UK: HMS Atherstone Sailors on Final Stages of Training
The crew of the Hunt-class ship have been given seven weeks of intensive training to prepare them for their impending mission – training which culminates this week off Scotland alongside some 30 British and foreign warships.
Atherstone must be able to operate alone or as part of a NATO or coalition task group, across the full spectrum of naval operations, from her core mission of finding – and destroying mines – as her sister Brocklesby did off Libya last spring, to helping a vessel in distress or providing disaster relief.
“The ship’s programme has been demanding, but the ship’s company have worked extremely hard to achieve everything that was asked of them. By the time we arrived in the Clyde, I knew the ship was ready in all respects to conduct the pre-deployment training,” said Lt Jason Dawson, Atherstone’s Executive Officer.
Faslane is home to the ‘small ship’ wing of the Flag Officer Sea Training (FOST) organisation, highly-respected around the world for delivering first-class naval training.
FOST assessments of the Crazy A’s ship’s company included their to various fires and floods, at sea and in harbour, as well as to hostile actions, such as armed intruders, or attack from improvised explosive devices, missiles and aircraft.
In addition to being a specialist in their own particular field such as mine warfare, diving, logistics, engineering or communications, every member of the ship’s company is a trained fire-fighter and over one-third of the team are first-aid qualified.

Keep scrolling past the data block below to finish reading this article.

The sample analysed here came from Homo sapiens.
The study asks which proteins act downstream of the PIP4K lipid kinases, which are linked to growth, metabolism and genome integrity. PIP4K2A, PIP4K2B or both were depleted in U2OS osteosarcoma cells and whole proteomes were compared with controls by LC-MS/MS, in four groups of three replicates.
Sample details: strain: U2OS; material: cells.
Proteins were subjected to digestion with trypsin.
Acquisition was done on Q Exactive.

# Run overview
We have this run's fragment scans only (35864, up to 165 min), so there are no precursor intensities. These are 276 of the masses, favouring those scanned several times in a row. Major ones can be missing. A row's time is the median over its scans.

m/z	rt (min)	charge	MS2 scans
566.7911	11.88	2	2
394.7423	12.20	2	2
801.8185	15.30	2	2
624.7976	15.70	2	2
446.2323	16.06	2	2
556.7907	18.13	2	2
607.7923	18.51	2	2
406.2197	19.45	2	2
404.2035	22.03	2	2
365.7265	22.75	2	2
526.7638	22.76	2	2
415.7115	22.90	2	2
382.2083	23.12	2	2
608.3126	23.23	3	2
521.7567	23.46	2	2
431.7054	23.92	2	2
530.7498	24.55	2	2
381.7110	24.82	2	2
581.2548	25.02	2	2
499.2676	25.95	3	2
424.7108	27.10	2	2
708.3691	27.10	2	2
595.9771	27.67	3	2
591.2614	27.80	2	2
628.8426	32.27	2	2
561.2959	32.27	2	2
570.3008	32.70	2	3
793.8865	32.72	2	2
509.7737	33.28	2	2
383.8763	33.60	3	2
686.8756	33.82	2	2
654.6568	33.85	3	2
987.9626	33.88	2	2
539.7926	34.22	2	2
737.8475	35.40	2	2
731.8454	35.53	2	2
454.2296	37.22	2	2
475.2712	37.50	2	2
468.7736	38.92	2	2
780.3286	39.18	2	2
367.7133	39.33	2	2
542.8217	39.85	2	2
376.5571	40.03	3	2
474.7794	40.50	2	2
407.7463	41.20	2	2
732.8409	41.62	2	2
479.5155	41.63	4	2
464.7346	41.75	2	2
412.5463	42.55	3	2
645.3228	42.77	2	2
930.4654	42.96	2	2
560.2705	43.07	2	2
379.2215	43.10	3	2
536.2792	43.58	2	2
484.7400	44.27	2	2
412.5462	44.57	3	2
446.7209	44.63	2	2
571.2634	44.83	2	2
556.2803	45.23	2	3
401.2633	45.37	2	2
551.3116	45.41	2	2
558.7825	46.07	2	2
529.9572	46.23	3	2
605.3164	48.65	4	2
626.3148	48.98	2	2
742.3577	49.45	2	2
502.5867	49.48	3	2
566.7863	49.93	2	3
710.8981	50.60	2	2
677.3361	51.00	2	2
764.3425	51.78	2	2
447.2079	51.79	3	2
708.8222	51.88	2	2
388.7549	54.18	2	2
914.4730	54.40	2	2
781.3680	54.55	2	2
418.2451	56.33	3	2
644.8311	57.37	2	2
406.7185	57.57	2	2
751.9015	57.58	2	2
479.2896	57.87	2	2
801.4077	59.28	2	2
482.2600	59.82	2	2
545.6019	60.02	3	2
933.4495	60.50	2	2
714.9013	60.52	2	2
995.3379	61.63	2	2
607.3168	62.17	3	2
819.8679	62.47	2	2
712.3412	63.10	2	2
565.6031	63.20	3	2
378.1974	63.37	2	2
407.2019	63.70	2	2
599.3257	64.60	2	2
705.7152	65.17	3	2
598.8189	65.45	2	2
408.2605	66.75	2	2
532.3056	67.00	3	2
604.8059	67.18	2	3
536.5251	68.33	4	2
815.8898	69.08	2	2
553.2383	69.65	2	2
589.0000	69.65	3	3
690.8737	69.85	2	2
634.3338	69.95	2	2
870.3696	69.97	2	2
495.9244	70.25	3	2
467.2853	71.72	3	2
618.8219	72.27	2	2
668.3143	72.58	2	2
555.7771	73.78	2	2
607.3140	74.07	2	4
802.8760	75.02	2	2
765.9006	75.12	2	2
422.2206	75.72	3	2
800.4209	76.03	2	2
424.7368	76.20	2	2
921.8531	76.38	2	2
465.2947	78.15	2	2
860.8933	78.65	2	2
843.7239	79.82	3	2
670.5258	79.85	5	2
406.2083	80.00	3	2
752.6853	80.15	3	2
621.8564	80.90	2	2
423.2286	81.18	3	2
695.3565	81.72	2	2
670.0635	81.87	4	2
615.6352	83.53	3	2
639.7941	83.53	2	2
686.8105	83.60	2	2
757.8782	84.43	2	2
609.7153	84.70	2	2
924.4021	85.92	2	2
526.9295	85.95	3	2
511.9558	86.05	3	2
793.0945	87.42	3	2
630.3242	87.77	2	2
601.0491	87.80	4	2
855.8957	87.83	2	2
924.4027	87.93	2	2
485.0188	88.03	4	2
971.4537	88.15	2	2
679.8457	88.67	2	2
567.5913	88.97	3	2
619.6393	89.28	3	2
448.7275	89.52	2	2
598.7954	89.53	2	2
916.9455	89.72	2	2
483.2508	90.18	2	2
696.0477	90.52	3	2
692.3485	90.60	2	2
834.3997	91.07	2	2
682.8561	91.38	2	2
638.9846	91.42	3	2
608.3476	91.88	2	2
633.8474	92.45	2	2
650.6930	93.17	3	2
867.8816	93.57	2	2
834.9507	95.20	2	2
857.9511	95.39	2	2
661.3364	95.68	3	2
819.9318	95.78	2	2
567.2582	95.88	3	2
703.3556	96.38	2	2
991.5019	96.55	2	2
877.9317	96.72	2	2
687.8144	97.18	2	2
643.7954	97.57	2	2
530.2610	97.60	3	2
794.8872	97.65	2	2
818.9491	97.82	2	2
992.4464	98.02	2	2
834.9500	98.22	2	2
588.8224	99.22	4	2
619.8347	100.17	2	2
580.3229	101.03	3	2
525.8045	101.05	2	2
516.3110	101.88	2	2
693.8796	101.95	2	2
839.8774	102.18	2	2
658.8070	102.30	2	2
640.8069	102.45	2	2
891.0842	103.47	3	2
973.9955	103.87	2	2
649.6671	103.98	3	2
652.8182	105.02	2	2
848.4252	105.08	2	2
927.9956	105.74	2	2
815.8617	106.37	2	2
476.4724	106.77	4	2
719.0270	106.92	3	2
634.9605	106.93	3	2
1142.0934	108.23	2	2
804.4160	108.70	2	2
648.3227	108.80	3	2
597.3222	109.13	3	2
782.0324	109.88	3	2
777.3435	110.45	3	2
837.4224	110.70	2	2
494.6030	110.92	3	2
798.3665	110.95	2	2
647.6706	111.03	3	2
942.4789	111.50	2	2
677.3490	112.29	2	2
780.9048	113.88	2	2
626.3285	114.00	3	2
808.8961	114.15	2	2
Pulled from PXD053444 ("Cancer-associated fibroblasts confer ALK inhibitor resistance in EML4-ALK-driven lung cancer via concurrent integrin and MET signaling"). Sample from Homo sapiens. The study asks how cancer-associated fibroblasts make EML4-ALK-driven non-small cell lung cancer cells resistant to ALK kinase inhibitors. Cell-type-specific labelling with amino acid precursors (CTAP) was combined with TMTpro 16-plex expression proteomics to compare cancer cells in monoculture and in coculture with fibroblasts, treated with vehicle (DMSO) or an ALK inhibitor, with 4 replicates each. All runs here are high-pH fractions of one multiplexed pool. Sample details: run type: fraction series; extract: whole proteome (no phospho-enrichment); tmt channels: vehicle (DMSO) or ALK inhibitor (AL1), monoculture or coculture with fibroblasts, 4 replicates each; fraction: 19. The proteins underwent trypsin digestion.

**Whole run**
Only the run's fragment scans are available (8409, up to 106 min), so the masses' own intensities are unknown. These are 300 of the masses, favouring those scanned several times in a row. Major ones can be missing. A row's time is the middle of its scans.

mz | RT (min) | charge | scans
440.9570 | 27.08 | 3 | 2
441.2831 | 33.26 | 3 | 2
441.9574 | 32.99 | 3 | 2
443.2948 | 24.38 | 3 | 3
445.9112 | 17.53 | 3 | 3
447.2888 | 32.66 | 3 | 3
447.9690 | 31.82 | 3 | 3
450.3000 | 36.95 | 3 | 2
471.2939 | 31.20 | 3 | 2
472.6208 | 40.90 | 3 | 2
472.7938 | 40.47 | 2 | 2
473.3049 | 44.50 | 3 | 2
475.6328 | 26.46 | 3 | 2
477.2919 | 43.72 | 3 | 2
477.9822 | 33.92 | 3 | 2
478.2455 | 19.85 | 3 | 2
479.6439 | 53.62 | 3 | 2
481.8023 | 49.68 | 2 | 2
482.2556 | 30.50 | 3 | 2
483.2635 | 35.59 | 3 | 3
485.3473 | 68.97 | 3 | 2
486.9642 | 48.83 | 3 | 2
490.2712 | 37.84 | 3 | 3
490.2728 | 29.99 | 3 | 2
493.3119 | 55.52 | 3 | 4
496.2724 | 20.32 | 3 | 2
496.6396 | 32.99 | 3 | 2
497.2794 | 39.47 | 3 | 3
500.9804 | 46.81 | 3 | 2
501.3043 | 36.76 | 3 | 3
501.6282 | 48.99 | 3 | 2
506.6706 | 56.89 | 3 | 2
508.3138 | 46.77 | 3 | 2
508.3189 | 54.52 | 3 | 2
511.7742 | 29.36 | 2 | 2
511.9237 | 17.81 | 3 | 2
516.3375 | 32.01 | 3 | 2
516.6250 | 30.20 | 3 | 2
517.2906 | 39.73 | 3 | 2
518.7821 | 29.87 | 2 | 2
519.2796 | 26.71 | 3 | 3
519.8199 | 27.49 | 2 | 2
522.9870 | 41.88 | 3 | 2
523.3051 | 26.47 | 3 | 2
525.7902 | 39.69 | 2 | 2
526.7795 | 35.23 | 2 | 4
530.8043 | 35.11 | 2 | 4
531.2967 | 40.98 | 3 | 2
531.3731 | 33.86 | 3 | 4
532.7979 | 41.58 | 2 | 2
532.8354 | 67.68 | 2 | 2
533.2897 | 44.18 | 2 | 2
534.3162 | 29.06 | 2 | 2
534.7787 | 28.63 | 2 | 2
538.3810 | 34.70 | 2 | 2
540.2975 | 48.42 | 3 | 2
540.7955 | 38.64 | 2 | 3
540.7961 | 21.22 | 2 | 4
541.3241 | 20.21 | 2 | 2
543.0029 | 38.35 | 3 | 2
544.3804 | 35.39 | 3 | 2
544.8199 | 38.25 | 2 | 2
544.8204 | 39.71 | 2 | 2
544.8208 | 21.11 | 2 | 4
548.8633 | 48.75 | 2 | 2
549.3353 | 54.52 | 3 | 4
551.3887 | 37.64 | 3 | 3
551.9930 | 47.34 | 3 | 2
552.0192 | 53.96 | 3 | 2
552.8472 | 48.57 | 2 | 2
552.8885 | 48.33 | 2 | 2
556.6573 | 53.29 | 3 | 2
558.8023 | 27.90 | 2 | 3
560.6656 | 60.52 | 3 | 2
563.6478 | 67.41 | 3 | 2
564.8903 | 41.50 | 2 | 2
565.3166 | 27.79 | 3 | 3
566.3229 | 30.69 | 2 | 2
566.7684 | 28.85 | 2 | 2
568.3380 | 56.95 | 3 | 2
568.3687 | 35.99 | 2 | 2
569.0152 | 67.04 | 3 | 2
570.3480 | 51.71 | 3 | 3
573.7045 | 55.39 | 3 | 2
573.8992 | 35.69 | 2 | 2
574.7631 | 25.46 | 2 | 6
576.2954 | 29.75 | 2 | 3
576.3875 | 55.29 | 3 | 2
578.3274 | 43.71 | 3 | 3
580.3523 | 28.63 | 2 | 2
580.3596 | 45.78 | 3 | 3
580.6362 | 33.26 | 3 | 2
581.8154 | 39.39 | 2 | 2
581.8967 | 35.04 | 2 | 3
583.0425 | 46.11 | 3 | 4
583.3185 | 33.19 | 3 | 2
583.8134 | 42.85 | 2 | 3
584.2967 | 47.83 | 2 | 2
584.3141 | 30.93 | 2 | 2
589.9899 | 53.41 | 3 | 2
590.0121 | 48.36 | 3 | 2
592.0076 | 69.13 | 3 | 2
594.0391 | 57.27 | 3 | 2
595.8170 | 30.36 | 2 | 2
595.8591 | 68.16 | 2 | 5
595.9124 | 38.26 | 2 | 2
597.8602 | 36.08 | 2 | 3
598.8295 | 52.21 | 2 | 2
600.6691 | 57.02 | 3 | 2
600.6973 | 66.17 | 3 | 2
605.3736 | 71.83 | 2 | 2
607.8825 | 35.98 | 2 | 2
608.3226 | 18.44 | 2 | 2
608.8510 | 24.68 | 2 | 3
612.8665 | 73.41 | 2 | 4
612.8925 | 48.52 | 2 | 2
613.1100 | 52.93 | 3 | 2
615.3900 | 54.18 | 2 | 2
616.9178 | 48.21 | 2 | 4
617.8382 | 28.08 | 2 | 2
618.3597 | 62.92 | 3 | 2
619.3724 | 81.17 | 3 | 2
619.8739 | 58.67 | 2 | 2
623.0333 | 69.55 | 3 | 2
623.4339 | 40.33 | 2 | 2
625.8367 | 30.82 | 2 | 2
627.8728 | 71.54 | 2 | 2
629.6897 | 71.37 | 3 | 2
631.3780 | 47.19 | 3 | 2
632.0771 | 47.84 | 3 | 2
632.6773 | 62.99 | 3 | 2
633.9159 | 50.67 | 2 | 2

“We have to be prepared for all the situations thrown at us from FOST because in reality we could be encountering any one of them in real life,” explained Operations Officer Lt Jonny Campbell.
Further training scenarios focused on Atherstone’s ability to find mines and dispose of them safely.
After five weeks of that, the final phase of the Hunt-class ship’s training was testing her ability to work in a task group during the fortnight-long Joint Warrior exercise, where she joined fellow Hunt Brocklesby and Sandown-class minehunters Grimsby and Shoreham and Blyth in a dedicated minehunting flotilla which had to fend off sea and airborne attacks as well as perform the ‘day job’ of rooting out those underwater explosive devices.
As part of that task group exercises the ship’s company were also expected to show their muscle power; when exercise organisers simulated a break down of HMS Shoreham, Atherstone was called on to tow her.
With successful tow completed, all hands were summoned… and the 125-metre (410ft) towing hawser recovered – for in an age of technology, some methods which date back to Nelson’s day remain valid.
Naval Today Staff , April 30, 2012; Image: royalnavy